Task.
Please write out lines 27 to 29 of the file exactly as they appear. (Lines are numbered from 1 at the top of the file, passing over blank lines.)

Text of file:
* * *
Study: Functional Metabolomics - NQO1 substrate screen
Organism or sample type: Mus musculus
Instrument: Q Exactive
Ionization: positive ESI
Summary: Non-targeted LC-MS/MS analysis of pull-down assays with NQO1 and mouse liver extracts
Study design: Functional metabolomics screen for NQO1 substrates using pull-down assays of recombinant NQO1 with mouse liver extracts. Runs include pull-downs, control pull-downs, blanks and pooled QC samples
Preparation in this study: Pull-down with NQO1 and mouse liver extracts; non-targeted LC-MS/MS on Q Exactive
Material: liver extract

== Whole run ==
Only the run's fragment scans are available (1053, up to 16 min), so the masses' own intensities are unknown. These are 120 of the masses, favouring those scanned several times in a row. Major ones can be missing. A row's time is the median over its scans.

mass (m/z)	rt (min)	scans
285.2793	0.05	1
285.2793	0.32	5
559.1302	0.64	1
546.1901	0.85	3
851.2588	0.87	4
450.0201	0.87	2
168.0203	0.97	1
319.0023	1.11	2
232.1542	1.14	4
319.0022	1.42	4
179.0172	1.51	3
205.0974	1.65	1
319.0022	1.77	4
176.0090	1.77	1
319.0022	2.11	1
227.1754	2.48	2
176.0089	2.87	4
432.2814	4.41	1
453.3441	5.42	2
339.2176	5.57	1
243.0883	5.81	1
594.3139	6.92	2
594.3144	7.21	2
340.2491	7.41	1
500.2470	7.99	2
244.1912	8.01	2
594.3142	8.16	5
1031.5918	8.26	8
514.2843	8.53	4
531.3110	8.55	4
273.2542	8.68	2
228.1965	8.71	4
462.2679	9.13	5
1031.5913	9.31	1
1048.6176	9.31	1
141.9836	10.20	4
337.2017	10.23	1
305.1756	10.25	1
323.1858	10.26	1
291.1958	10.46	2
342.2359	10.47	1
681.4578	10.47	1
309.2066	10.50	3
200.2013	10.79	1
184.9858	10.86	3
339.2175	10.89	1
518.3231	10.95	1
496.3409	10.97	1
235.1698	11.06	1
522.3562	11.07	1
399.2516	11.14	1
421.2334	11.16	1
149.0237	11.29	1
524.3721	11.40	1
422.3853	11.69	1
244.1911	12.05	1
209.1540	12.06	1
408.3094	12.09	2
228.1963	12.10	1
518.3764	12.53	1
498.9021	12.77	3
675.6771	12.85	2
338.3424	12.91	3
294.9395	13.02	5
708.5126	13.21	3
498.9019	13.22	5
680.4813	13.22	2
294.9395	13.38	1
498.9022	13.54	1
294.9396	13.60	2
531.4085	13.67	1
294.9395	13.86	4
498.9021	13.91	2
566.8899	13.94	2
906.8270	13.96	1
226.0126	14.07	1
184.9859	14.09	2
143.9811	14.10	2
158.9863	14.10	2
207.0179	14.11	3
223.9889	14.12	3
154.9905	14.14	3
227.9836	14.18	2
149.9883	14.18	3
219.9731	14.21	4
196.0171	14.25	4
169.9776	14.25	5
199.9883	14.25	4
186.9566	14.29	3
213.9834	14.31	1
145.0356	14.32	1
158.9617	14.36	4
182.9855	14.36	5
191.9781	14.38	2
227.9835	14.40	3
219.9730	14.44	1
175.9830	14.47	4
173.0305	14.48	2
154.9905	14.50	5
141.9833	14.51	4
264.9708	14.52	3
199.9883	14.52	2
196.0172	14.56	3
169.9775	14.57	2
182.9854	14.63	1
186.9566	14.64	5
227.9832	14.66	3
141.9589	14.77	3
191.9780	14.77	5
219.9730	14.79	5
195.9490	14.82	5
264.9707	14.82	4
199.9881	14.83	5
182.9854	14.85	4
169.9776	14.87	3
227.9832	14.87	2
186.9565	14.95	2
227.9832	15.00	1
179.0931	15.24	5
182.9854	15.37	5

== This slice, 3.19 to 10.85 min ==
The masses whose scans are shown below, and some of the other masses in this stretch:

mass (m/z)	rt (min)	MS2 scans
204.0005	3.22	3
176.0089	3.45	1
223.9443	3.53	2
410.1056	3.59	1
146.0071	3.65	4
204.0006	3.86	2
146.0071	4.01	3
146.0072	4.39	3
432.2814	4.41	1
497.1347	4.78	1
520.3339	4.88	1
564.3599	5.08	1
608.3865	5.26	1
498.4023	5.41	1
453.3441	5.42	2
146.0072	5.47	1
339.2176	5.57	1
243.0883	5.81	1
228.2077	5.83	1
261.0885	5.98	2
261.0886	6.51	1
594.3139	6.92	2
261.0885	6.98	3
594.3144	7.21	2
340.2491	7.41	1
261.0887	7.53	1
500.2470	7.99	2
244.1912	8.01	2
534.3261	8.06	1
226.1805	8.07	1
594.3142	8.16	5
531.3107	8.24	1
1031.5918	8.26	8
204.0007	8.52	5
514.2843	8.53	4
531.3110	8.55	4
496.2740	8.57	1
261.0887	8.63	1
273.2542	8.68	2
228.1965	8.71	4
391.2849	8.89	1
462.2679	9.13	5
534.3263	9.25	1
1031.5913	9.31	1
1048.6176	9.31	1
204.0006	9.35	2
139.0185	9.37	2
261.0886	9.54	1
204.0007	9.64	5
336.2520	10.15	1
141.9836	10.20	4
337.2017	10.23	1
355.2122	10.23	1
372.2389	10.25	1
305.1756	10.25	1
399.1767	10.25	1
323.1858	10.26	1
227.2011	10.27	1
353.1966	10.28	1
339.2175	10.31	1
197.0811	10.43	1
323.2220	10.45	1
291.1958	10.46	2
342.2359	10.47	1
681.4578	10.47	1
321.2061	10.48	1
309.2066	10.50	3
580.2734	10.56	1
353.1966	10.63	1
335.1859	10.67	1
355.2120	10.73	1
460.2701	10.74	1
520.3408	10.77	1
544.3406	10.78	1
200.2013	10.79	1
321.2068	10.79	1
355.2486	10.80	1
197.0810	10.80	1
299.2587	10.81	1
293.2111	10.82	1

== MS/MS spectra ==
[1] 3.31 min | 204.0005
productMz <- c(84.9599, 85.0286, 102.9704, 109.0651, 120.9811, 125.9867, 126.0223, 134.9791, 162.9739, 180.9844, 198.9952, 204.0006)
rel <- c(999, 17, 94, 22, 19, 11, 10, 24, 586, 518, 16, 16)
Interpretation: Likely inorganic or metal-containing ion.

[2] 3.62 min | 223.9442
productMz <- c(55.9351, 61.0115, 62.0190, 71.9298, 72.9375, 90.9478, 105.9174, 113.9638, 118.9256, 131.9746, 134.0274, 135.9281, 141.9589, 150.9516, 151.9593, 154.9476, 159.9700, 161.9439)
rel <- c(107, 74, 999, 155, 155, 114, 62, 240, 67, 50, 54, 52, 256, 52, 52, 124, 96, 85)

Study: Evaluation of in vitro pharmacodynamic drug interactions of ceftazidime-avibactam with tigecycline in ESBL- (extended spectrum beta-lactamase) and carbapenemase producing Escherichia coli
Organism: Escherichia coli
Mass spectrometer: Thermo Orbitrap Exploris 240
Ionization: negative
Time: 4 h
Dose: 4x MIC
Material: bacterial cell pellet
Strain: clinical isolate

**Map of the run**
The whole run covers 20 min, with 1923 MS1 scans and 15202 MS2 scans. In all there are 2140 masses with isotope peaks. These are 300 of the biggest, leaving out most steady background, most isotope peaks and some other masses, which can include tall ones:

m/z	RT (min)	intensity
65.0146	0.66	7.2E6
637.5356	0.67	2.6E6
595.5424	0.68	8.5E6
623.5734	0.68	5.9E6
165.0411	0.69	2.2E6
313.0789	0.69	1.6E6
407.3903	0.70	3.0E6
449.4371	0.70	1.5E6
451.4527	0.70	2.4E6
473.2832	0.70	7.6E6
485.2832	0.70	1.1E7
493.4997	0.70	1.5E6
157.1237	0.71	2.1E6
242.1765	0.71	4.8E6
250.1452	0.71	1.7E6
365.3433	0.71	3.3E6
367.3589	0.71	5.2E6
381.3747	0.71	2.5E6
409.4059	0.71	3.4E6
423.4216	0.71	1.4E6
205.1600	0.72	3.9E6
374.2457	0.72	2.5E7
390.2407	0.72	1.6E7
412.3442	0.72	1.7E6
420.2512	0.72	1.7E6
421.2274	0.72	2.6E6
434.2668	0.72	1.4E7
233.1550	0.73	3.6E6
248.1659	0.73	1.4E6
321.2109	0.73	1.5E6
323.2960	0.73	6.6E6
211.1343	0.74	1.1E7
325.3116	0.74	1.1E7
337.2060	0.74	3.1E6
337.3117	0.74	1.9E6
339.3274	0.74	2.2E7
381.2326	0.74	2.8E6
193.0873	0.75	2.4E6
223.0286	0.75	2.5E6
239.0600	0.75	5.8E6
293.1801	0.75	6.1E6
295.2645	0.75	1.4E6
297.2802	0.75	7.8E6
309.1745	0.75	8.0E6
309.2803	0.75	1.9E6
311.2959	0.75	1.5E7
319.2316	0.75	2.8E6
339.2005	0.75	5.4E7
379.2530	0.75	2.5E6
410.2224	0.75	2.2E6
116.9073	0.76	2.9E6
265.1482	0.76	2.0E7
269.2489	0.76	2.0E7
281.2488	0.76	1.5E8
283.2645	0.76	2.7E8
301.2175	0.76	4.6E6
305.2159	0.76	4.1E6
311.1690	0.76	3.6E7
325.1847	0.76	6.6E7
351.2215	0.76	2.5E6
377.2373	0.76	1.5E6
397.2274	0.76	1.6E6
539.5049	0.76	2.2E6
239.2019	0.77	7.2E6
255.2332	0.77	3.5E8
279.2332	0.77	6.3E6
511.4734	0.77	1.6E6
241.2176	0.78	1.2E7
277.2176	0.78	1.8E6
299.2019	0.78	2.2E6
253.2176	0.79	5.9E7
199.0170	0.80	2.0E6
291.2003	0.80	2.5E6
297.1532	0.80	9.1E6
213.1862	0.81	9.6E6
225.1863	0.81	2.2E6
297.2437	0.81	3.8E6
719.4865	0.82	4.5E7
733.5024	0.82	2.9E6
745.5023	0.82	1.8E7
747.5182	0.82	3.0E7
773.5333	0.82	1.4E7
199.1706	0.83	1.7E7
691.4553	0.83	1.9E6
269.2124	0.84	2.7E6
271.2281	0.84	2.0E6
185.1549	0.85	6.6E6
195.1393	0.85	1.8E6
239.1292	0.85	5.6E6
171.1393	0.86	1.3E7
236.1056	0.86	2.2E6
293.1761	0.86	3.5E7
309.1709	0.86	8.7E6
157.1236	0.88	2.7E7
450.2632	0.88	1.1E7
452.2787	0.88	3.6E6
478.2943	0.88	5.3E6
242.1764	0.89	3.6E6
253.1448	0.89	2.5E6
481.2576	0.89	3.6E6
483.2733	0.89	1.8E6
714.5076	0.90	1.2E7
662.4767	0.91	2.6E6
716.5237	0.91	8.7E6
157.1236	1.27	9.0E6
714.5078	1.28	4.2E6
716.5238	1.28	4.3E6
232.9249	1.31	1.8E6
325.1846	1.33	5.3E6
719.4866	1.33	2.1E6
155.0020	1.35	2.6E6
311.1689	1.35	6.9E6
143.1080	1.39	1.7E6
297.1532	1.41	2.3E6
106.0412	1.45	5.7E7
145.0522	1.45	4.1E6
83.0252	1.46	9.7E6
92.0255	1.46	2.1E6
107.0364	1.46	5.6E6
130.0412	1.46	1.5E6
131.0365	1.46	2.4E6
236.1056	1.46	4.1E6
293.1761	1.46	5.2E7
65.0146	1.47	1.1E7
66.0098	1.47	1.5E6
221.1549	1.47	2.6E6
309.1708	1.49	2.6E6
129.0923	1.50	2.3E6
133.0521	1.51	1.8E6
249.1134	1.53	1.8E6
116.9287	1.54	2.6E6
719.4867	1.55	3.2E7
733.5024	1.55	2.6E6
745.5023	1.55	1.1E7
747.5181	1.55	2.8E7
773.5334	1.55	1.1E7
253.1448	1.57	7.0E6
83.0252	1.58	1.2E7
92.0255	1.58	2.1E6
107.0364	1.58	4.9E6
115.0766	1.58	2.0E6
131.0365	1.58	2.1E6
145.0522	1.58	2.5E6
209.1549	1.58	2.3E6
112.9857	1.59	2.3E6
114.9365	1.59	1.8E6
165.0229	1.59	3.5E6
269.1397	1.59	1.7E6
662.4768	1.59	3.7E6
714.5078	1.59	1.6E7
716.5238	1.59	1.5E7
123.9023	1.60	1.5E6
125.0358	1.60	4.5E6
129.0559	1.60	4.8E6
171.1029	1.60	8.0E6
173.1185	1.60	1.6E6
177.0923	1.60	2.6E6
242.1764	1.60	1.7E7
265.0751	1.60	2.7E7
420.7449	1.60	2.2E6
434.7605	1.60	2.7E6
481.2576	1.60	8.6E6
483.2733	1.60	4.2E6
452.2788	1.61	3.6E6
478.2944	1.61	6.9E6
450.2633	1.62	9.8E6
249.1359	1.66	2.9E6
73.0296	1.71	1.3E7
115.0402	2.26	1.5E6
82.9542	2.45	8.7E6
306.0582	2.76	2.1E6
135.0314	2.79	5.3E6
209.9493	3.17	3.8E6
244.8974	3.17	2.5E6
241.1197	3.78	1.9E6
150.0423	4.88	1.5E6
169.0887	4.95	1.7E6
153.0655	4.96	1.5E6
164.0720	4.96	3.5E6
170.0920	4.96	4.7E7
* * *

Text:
227.1754	2.48	2
176.0089	2.87	4
432.2814	4.41	1